acquainting him first therwith. I well hoped that my labours, hazard 
of my lief, and spoile of my living, adventured for his sake — wherin 
his bonde to me is farre greater then myne to him — might have letted 
him from light suspicion, bad coiiveyning, and hard an<l straite laeing 
to them that neither crave, nor have tasted, any liberalitie but from the 

I can not but think yt straunge that myseltf being a follower of his 
Excelieneie, and who have alwaies endevoured to awnswer his Excel- 
lencies expectation with all correspondencie of duetiefuU affection, 
should onely be made a president, when not any other is impeached, or 
so much as onece called in question in like case; drawing th'example 
eyther from Count Hollock his opposite, Schenk at Nays, or from 
tjommaundors of other places. 

If yt may be indifferently determined by th'auncient presidentes and 
customes of this garrison, I will not challenge that my person and 
qualitie hath deserved as much — spoken without disparagement to any 
— as those before remembred, or the cautionarie townes, with whom his 
Excelieneie doth £ot deale in like sorte. 

For your selflP, as I offered yow of curtesie what your selff would so 
yf there be due to yow, I hope your Lordship will draw the president 
from other garrisons rather then from so neare a frend as I think your 
Lordship holdes me : but when all is done the matter is not worth so much 
tis the paitrie drosse worketh, I respect more the priveledg of the place 
then proffit. I love to speake plaine. A Provost Marshall of Berghen 
councells not me, whom yf I had knowen to have offended, I could not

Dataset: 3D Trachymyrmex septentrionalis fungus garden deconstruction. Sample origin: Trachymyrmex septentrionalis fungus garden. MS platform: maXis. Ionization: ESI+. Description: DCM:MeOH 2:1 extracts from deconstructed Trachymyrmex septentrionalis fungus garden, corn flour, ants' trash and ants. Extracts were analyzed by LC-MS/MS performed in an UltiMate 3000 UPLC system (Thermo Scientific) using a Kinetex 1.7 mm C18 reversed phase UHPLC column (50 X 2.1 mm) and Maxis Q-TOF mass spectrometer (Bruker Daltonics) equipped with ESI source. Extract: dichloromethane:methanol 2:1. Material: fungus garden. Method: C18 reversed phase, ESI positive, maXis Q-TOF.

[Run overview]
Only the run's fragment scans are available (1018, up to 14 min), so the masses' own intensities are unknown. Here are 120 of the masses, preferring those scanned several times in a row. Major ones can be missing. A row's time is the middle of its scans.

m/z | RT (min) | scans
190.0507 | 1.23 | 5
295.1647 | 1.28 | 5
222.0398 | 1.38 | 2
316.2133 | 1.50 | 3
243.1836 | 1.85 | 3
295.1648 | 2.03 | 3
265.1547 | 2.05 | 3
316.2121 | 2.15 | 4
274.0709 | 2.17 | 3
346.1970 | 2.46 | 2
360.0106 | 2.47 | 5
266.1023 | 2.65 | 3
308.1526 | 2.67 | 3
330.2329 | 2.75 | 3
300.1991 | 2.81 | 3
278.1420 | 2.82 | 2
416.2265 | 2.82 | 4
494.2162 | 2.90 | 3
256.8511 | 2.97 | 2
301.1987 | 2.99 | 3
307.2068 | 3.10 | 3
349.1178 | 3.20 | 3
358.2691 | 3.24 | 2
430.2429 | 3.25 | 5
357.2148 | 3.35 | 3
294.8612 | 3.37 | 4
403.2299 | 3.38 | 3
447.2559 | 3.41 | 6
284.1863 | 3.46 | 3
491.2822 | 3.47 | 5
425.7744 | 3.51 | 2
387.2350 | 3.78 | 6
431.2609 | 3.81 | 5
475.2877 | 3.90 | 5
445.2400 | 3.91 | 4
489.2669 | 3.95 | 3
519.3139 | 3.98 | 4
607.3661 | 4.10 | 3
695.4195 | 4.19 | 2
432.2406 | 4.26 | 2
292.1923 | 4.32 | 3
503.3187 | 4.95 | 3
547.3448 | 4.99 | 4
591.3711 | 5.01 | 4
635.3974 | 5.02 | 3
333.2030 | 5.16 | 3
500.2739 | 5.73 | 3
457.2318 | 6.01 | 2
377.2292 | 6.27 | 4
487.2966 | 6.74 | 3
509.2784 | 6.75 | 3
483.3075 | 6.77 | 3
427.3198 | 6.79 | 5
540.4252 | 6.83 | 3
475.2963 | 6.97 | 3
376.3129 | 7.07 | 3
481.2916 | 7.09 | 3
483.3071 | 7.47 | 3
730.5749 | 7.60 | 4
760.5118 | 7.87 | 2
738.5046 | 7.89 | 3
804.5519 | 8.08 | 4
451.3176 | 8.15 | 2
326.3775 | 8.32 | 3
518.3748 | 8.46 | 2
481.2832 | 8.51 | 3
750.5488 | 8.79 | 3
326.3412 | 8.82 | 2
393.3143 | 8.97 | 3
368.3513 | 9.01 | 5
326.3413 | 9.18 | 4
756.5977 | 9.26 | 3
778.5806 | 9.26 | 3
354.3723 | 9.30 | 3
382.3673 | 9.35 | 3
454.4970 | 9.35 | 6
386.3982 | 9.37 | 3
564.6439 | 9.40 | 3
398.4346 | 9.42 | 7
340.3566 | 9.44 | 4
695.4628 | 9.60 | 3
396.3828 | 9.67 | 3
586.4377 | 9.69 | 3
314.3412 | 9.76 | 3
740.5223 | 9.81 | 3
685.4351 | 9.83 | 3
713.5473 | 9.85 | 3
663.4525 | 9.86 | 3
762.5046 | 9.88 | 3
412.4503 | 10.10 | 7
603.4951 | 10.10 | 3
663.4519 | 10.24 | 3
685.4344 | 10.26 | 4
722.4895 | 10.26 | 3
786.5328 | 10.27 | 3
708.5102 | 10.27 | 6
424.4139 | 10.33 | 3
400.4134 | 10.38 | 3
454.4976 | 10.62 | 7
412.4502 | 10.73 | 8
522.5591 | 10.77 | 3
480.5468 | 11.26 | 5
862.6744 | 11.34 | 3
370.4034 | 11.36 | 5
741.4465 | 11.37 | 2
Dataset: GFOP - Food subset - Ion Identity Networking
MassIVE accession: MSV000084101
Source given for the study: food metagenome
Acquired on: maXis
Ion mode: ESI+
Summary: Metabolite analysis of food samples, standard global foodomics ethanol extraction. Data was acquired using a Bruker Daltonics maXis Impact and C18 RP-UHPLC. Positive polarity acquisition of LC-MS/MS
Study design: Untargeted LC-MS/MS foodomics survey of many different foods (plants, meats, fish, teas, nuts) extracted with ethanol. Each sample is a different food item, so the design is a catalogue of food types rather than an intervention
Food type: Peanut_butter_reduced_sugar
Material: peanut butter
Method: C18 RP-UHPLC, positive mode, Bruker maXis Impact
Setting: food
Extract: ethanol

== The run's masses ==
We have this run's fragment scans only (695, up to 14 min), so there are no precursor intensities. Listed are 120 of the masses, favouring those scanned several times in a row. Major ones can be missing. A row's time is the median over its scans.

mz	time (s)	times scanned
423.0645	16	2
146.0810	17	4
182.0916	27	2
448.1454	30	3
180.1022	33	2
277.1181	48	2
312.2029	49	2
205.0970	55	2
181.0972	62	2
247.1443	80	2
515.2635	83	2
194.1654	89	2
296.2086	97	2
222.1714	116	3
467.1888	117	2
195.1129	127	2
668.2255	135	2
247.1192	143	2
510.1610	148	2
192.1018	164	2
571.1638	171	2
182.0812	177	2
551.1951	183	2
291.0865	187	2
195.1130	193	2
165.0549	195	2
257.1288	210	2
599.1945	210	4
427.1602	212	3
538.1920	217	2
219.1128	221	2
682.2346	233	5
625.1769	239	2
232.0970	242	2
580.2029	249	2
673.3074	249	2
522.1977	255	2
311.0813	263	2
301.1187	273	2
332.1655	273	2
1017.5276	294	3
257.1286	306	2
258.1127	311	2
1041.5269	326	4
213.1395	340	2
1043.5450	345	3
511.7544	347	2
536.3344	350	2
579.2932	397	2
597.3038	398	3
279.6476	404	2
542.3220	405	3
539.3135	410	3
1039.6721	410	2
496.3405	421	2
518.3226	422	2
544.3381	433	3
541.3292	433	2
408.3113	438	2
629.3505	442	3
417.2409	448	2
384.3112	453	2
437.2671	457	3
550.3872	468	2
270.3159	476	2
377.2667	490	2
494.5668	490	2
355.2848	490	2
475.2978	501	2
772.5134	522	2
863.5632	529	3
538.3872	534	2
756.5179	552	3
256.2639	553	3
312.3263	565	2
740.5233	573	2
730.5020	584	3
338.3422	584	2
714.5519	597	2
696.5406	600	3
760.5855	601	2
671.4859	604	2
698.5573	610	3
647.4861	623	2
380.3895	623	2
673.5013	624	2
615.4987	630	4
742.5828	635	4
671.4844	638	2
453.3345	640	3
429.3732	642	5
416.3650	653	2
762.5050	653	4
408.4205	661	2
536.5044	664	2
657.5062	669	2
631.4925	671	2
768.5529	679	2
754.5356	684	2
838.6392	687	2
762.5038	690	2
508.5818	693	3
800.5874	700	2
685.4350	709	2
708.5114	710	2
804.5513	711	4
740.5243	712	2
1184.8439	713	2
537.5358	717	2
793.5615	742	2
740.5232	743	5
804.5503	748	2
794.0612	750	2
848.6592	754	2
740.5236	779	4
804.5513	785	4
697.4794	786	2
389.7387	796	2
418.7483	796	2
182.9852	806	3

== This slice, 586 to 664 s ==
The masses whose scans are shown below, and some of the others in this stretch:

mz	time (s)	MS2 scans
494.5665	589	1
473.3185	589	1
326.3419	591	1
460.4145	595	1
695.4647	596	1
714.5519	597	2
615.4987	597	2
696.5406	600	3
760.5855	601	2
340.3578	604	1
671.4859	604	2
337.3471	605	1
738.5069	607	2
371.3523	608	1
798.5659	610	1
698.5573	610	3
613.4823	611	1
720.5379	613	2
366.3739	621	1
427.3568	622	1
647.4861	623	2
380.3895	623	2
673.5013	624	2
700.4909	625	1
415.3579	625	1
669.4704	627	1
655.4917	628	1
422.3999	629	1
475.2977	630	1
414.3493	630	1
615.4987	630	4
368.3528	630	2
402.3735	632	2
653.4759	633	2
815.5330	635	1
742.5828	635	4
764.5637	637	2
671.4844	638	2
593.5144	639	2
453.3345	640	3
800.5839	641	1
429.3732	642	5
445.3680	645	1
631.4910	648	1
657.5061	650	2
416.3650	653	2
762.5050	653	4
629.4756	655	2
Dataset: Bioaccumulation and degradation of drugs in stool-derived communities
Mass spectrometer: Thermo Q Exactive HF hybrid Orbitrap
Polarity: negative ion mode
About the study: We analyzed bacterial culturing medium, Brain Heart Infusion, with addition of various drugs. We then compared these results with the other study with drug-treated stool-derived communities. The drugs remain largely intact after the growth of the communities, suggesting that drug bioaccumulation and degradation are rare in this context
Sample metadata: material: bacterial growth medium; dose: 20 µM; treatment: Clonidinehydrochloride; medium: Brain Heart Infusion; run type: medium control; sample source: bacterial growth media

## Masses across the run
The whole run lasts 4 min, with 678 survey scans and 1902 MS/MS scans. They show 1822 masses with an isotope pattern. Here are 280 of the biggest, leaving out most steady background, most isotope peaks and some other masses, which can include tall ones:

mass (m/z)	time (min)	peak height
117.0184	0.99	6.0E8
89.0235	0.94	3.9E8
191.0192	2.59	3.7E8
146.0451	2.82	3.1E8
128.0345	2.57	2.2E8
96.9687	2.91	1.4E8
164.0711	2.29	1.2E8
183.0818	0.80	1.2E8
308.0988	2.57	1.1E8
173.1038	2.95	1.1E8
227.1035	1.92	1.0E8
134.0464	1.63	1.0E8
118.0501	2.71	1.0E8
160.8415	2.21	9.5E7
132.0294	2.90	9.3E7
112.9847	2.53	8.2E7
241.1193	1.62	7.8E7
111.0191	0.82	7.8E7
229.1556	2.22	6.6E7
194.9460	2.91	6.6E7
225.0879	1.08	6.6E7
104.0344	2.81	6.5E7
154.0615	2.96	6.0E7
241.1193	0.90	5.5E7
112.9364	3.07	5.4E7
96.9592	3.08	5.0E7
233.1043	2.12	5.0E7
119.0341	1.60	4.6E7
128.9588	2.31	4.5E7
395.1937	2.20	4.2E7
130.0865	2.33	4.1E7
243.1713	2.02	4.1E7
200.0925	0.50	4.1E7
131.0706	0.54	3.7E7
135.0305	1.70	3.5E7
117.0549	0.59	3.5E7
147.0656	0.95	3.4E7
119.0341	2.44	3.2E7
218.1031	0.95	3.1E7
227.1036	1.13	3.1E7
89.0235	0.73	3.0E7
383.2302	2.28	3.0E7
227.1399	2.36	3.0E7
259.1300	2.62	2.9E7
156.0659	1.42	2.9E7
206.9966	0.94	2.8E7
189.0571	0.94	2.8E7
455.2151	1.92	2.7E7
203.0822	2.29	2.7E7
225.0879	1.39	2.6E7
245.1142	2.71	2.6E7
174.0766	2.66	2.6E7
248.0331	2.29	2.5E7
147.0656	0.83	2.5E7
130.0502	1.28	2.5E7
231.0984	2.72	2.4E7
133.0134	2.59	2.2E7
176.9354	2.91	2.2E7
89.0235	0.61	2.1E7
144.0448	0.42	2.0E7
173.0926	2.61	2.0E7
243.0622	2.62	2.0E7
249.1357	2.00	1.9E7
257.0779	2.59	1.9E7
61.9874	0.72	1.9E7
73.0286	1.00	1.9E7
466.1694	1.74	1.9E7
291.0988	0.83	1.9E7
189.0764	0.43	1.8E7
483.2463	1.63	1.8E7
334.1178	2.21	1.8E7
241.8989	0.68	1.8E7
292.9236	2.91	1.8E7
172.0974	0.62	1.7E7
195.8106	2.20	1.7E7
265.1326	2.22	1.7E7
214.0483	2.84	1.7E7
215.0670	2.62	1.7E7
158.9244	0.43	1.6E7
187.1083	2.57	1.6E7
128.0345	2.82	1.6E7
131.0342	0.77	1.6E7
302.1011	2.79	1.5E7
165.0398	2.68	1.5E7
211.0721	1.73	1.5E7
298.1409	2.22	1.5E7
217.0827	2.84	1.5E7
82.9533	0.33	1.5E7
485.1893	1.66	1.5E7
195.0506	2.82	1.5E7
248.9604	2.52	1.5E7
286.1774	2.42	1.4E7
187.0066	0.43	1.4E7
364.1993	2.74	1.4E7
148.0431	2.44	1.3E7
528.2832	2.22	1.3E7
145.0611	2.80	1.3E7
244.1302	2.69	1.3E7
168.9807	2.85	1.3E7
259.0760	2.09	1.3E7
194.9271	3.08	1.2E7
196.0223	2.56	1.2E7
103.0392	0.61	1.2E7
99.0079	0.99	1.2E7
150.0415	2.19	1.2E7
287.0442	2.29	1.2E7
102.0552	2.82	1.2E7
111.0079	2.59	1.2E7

have slacked to have punished ; and if he have misdone let him have 
his desertes. 

Judge better of me — my Lord — then that any petie companion minister 
or officer should overrule me, or a storme of any trouble disgrace me, 
having not done any thing which T would not have tryed before th' 
indifferent face of all men. 

Yt is true. I am and wilbe duetief ull where I am called to obedience ; 
yet right is due from the greatest to the meanest. 

I wish — though I have bene alwayes sett at the cartes tayle of all 
men in any meanes that might countervaile my charge — yet that I might 
be esteemed as I am and according to the place 1 hould, I would geve 
more then the raunsomes of all those that were brought to Berghes to 
resigne yt with the same good opinion I came to yt. 

To be short : what yow maie challenge off frendship is as large as 
your self will sett downe, and I professe yt simply without shadow : 
what of duety, must be referred to presidentes and martiall courtes 
determinable by a councell table. 

For his Excellencies displeasure I am right sorry for yt. 1 wish he 
had any could please him better. I nourish not my selff with any 
humour of honnour or proffit of this journey. I would I had paid the 

217 • 

best raunsome to depart with his favour, and purchase myne owne quiet MSS. op thb 

at my howse : and let others plaie their partes and sett forth their i^^xnt. 

greatnes. I am glad I know the world, and the very thing yt self of — 

these prisonners, which is now caryed like a huge mountaine in a miste, 

will prove but a skorne of ill intelligencers, when the world shall know 

my proceedinges. I need not send you any newes of oui* new Gover- 

nours in the Hand of Tertelle, the practise on foot between Sevenbergh 

and Huysden, how many shippes are launced into Andwerp river, 

whither th'enemy marcheth : for I am sure eyther they be but fables,